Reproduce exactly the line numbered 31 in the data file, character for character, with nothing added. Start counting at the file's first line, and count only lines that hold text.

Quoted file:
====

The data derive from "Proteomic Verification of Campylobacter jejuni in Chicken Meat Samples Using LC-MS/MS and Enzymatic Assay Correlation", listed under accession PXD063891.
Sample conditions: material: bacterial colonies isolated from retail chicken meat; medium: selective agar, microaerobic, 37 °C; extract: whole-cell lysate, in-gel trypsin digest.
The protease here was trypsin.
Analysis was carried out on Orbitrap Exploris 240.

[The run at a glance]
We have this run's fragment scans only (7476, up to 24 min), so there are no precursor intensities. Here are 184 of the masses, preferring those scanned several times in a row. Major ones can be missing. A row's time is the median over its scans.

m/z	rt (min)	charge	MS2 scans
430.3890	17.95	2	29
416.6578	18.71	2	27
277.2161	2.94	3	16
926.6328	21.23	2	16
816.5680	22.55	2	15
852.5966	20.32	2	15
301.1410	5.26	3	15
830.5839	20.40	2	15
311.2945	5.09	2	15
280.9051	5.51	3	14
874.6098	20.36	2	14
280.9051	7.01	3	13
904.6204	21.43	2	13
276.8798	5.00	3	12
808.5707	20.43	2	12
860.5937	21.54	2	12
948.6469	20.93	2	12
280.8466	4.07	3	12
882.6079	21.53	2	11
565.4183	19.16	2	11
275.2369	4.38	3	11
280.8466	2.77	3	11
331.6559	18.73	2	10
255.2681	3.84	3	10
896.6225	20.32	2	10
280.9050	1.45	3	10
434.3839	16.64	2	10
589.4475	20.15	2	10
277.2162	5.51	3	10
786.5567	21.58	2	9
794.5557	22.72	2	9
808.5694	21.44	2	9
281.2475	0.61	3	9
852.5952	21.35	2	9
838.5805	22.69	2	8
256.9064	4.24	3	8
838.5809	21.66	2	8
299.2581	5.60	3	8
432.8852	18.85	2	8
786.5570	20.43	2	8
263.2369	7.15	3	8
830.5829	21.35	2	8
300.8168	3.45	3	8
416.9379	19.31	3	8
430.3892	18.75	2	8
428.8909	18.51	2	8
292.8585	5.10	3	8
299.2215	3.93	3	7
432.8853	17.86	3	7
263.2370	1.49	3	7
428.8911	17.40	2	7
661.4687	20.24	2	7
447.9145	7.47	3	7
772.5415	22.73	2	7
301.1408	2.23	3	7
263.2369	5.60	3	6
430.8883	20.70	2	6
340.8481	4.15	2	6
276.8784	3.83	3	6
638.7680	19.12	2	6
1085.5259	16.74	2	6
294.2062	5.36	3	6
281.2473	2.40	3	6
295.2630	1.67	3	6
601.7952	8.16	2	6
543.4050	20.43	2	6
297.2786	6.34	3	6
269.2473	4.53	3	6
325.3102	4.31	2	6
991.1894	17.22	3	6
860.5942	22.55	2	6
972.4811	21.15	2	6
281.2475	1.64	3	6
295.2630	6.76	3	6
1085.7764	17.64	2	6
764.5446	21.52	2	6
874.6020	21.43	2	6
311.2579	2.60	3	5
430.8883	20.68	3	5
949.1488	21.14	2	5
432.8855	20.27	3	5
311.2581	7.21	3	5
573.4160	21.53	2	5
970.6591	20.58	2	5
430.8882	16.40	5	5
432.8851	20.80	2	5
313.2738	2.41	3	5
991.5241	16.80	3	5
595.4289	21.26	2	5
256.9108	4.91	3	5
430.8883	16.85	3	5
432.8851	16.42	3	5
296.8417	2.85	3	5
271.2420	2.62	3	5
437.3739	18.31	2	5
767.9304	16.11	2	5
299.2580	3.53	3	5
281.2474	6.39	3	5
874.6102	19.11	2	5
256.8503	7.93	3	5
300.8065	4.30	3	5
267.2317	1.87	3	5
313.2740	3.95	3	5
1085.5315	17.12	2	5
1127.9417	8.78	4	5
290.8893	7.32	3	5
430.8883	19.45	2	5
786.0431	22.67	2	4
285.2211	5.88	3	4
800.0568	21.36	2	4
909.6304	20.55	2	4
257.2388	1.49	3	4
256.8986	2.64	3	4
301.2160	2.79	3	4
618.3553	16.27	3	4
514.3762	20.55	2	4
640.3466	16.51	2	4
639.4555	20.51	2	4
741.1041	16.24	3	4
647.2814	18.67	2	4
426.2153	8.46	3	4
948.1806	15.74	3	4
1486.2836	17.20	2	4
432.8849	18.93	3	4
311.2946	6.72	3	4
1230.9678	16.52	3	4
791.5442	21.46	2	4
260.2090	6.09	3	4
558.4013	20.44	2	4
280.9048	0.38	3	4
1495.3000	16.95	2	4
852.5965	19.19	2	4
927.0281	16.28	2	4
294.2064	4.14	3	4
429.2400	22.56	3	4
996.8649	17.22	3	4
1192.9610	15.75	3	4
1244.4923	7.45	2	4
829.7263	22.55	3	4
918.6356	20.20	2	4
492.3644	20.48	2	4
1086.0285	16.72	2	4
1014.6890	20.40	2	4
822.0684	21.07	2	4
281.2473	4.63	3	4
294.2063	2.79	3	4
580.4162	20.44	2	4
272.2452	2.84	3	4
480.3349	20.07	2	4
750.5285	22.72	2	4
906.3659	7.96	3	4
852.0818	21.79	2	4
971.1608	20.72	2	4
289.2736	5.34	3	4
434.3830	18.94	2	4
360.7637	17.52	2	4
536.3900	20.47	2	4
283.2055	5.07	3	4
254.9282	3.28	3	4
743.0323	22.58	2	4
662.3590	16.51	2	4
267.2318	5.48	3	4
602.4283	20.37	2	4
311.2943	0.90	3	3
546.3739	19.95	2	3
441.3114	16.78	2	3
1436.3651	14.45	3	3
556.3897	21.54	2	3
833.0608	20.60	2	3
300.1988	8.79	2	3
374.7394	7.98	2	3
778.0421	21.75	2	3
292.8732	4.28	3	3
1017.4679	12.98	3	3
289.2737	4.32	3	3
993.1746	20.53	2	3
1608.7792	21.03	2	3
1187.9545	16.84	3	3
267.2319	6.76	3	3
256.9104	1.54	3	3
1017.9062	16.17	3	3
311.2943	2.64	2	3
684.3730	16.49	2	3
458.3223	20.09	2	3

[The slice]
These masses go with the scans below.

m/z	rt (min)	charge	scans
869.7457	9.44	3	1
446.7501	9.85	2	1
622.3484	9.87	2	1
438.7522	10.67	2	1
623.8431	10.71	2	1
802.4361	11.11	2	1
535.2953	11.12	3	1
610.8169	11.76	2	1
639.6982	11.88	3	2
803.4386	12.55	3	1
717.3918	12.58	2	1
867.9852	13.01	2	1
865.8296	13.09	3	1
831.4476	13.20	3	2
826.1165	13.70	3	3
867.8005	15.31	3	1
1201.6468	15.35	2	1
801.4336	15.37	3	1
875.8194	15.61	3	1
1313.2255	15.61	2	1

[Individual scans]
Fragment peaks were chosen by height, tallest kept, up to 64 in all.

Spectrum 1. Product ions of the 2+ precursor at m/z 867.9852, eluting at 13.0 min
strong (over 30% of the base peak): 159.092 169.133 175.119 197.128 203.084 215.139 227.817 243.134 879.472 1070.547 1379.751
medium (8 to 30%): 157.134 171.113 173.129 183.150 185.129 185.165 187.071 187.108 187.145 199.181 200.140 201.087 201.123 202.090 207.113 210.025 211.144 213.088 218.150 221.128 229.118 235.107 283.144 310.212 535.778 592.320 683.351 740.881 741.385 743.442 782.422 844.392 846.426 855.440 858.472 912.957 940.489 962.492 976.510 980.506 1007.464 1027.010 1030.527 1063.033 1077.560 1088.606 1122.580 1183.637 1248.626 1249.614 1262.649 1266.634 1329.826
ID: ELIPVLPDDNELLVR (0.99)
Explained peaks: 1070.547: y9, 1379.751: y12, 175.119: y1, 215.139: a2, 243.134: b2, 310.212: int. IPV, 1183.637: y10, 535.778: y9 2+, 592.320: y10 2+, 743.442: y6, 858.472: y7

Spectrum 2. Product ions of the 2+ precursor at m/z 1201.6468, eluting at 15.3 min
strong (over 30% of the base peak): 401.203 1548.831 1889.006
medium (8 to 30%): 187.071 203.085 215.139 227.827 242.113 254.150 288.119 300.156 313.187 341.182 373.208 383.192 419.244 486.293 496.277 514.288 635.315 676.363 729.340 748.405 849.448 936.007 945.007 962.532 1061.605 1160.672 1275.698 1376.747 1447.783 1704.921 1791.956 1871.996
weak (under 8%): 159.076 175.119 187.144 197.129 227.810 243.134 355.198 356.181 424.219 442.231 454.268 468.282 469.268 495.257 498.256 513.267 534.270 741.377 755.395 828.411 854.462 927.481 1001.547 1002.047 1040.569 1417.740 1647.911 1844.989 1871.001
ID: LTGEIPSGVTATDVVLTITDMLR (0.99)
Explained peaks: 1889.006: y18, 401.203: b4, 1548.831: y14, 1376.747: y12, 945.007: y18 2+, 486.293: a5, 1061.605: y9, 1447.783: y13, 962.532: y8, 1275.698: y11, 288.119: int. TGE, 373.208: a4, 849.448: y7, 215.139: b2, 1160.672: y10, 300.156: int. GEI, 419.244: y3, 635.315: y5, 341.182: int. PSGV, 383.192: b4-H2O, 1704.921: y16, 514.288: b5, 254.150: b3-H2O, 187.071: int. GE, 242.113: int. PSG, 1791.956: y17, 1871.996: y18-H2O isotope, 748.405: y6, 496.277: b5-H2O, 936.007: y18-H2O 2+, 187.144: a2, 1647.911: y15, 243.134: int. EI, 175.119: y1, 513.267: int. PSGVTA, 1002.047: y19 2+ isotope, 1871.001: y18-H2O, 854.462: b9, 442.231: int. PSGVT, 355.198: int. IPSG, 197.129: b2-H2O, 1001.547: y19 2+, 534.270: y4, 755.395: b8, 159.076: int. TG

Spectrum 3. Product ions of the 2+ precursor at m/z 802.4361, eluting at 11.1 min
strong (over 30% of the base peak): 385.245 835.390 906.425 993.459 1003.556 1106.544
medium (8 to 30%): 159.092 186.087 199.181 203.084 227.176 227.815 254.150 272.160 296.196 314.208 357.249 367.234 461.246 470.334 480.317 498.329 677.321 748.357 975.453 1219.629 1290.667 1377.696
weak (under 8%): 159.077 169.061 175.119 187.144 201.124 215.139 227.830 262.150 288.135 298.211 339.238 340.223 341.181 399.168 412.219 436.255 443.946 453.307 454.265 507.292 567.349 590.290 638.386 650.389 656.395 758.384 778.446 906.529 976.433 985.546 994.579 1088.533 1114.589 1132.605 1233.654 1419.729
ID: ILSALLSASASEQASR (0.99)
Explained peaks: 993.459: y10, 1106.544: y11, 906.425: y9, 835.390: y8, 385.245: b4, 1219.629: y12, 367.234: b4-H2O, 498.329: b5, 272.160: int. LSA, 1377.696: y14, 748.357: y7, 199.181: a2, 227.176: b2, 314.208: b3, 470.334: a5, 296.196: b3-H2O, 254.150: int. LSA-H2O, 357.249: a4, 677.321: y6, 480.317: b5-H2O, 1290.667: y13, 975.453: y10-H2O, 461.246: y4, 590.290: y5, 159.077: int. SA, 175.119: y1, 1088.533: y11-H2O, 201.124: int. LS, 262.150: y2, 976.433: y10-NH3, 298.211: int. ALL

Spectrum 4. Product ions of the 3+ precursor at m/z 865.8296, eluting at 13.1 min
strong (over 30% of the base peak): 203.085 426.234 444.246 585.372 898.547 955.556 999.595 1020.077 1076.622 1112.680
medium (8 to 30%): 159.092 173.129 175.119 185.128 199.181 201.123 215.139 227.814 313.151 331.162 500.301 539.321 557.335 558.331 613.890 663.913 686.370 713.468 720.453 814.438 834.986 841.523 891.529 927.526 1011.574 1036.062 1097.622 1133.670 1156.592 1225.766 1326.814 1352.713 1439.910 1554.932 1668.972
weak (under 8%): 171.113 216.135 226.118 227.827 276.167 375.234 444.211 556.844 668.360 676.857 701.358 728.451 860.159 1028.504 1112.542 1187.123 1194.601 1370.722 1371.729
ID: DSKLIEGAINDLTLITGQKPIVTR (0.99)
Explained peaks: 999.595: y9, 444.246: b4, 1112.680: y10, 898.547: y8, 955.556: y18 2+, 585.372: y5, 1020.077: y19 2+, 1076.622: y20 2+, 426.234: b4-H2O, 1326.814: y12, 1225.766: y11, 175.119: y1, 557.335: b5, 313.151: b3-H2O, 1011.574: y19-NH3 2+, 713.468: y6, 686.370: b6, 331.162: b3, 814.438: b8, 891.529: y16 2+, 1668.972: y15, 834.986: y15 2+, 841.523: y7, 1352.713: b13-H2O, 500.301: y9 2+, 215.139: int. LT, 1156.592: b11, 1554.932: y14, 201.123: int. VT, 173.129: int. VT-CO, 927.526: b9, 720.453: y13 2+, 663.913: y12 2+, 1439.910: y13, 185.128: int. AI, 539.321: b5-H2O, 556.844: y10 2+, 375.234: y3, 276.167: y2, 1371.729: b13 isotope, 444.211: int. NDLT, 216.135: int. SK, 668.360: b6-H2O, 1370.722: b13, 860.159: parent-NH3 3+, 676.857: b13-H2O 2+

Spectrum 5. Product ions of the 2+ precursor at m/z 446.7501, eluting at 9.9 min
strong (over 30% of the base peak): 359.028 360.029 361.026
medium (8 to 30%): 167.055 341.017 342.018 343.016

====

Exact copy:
255.2681	3.84	3	10